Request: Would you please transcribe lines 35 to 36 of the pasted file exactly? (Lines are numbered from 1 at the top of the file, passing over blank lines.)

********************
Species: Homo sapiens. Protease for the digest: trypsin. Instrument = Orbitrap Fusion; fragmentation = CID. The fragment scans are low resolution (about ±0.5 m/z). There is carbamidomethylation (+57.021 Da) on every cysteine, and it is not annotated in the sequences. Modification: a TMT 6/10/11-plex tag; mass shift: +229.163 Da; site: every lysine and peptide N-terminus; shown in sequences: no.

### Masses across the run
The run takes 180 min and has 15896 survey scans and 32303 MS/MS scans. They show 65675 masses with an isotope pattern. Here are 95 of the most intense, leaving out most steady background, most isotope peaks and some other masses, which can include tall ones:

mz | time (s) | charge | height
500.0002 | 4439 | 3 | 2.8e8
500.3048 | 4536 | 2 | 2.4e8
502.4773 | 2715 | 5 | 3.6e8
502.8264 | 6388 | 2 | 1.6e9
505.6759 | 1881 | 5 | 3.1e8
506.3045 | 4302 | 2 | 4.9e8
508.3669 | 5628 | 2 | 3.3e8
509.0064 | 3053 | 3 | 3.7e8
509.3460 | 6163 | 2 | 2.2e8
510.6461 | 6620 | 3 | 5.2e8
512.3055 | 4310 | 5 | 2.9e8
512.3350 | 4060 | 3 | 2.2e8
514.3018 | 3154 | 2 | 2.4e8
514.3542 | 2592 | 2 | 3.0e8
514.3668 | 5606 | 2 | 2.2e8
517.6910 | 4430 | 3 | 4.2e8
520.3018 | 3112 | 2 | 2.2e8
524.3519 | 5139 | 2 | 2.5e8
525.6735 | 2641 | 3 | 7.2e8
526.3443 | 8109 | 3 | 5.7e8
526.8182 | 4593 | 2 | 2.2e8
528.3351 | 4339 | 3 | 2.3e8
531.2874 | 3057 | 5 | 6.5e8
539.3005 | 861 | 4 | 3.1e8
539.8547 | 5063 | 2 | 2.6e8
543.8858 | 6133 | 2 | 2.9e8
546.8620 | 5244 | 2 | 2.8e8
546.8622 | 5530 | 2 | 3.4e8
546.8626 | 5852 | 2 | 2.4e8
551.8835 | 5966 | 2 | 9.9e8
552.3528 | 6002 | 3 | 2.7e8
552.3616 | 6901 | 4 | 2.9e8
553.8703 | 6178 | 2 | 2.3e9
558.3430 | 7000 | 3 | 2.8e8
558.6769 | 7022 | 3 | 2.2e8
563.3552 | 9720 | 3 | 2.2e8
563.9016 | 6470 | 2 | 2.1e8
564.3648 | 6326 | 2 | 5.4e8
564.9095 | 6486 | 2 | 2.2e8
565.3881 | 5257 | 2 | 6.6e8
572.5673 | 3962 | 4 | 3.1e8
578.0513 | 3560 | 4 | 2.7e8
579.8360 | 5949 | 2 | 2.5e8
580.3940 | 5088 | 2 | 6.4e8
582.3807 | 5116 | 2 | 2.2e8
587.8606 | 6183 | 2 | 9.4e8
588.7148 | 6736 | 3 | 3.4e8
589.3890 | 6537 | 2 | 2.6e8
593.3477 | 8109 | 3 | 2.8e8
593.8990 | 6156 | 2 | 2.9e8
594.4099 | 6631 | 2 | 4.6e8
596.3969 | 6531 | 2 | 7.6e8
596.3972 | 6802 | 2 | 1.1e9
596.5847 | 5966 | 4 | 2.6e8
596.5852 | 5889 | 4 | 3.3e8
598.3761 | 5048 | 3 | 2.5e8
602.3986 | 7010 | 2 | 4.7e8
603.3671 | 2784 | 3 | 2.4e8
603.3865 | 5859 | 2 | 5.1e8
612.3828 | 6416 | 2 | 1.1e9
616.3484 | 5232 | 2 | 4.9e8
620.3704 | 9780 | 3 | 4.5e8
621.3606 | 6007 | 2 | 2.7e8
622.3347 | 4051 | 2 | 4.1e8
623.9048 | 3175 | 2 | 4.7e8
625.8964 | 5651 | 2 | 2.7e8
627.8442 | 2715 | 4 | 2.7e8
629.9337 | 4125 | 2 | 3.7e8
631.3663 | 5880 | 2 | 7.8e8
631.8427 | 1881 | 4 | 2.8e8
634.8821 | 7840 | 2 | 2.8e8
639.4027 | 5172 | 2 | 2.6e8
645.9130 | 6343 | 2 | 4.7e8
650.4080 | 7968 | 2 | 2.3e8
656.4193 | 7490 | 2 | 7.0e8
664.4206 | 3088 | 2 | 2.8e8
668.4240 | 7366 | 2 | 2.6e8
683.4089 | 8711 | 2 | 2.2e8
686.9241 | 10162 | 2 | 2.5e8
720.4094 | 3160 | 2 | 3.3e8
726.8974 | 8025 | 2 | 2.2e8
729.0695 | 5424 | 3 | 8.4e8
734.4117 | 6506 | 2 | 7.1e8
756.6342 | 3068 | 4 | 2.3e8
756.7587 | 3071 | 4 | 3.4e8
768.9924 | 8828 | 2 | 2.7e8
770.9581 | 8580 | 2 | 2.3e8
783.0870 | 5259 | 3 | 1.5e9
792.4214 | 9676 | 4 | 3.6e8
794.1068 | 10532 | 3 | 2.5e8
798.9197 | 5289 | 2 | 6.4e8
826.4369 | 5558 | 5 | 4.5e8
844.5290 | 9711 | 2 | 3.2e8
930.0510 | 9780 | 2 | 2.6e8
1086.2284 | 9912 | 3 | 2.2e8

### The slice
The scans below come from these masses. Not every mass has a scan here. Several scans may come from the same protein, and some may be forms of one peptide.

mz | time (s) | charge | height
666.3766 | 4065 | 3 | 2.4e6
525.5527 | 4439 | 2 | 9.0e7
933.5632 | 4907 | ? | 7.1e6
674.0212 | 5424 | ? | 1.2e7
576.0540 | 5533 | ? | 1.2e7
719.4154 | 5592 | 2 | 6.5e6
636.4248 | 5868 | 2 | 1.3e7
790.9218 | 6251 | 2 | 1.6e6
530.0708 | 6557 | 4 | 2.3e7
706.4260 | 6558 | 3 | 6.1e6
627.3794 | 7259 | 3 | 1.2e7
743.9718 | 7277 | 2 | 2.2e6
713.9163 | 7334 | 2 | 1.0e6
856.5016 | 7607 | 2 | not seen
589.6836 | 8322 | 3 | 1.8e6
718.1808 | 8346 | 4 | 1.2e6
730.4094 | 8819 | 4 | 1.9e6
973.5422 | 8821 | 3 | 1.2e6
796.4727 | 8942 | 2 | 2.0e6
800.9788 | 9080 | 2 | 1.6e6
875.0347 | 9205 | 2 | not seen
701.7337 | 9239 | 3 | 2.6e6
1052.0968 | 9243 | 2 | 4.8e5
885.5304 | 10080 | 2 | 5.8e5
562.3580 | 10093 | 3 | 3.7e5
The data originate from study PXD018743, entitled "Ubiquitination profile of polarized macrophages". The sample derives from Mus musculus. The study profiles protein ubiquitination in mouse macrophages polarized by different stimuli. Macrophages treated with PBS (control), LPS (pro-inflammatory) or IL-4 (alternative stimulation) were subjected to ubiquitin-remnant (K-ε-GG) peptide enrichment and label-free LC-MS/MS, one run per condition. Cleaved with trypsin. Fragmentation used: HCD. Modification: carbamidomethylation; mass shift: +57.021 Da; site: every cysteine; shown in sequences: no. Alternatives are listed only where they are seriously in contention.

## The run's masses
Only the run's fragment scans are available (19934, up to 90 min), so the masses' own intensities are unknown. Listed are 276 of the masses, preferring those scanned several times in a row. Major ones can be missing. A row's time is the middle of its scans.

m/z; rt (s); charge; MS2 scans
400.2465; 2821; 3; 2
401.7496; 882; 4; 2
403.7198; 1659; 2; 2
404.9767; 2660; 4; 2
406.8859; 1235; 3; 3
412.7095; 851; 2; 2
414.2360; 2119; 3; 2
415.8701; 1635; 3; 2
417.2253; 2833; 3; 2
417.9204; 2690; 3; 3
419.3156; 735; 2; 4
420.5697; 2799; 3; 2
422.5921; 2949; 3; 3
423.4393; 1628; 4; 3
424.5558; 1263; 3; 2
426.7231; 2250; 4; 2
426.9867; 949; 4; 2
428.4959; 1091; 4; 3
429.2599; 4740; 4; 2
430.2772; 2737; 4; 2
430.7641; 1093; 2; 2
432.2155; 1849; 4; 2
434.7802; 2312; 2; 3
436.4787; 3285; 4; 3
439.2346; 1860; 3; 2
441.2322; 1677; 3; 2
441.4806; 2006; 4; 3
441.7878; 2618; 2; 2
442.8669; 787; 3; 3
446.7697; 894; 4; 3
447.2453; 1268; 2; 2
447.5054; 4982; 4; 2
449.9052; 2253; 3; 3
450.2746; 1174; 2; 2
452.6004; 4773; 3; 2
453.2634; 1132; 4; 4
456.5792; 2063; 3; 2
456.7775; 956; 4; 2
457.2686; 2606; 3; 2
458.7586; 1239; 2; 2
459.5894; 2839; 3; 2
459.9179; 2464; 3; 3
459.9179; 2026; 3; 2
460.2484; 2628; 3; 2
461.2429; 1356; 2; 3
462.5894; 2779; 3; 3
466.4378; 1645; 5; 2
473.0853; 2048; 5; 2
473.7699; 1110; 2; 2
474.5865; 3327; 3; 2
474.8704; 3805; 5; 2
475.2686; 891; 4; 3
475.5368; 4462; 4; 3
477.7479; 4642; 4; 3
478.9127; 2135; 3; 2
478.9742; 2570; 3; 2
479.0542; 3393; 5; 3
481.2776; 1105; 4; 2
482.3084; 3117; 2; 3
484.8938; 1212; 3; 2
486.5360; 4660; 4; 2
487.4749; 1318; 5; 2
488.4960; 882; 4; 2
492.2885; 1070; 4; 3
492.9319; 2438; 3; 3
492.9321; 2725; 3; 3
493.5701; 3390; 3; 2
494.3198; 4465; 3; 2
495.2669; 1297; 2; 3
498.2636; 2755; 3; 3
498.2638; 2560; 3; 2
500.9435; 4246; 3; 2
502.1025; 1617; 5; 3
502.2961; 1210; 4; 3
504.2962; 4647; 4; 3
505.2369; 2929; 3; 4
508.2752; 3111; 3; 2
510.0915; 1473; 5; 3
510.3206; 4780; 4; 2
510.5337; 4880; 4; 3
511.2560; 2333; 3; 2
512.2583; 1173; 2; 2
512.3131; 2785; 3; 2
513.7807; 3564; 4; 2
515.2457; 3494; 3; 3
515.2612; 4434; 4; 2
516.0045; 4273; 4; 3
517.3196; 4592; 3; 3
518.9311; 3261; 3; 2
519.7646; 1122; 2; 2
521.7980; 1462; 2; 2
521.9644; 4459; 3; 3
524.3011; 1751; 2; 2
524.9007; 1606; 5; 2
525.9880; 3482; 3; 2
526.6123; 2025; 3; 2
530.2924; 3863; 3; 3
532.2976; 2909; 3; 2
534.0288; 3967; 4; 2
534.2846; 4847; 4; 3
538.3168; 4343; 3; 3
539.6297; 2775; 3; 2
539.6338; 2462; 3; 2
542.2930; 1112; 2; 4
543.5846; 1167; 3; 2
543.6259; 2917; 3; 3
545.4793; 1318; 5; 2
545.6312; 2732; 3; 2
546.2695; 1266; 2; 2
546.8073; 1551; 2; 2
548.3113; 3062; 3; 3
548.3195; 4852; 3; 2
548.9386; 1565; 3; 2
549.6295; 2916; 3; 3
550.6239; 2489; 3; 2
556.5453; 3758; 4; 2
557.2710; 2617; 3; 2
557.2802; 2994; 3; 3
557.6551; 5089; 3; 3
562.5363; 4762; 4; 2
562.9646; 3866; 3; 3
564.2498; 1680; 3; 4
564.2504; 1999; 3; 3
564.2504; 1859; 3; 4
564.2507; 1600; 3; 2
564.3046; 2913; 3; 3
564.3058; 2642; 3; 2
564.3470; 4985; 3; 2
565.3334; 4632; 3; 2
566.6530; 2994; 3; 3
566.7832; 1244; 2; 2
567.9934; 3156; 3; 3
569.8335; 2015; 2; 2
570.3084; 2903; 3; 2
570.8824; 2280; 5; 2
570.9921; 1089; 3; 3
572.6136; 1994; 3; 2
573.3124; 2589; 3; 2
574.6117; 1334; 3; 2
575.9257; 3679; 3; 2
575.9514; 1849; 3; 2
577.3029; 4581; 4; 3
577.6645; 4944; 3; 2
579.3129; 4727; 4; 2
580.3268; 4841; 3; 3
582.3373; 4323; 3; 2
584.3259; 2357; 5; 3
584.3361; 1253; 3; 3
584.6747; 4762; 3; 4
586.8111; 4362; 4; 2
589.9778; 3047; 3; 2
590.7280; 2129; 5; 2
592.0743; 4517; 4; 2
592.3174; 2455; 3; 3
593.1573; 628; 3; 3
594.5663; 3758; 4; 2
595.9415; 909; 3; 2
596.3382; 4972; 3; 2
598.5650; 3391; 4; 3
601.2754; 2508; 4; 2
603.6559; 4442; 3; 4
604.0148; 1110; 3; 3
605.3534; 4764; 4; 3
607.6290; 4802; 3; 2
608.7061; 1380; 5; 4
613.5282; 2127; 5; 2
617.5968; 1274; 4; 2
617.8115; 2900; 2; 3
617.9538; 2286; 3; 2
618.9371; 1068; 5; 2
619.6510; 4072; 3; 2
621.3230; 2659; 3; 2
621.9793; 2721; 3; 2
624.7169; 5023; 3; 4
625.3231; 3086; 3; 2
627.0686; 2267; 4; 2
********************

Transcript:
552.3528 | 6002 | 3 | 2.7e8
552.3616 | 6901 | 4 | 2.9e8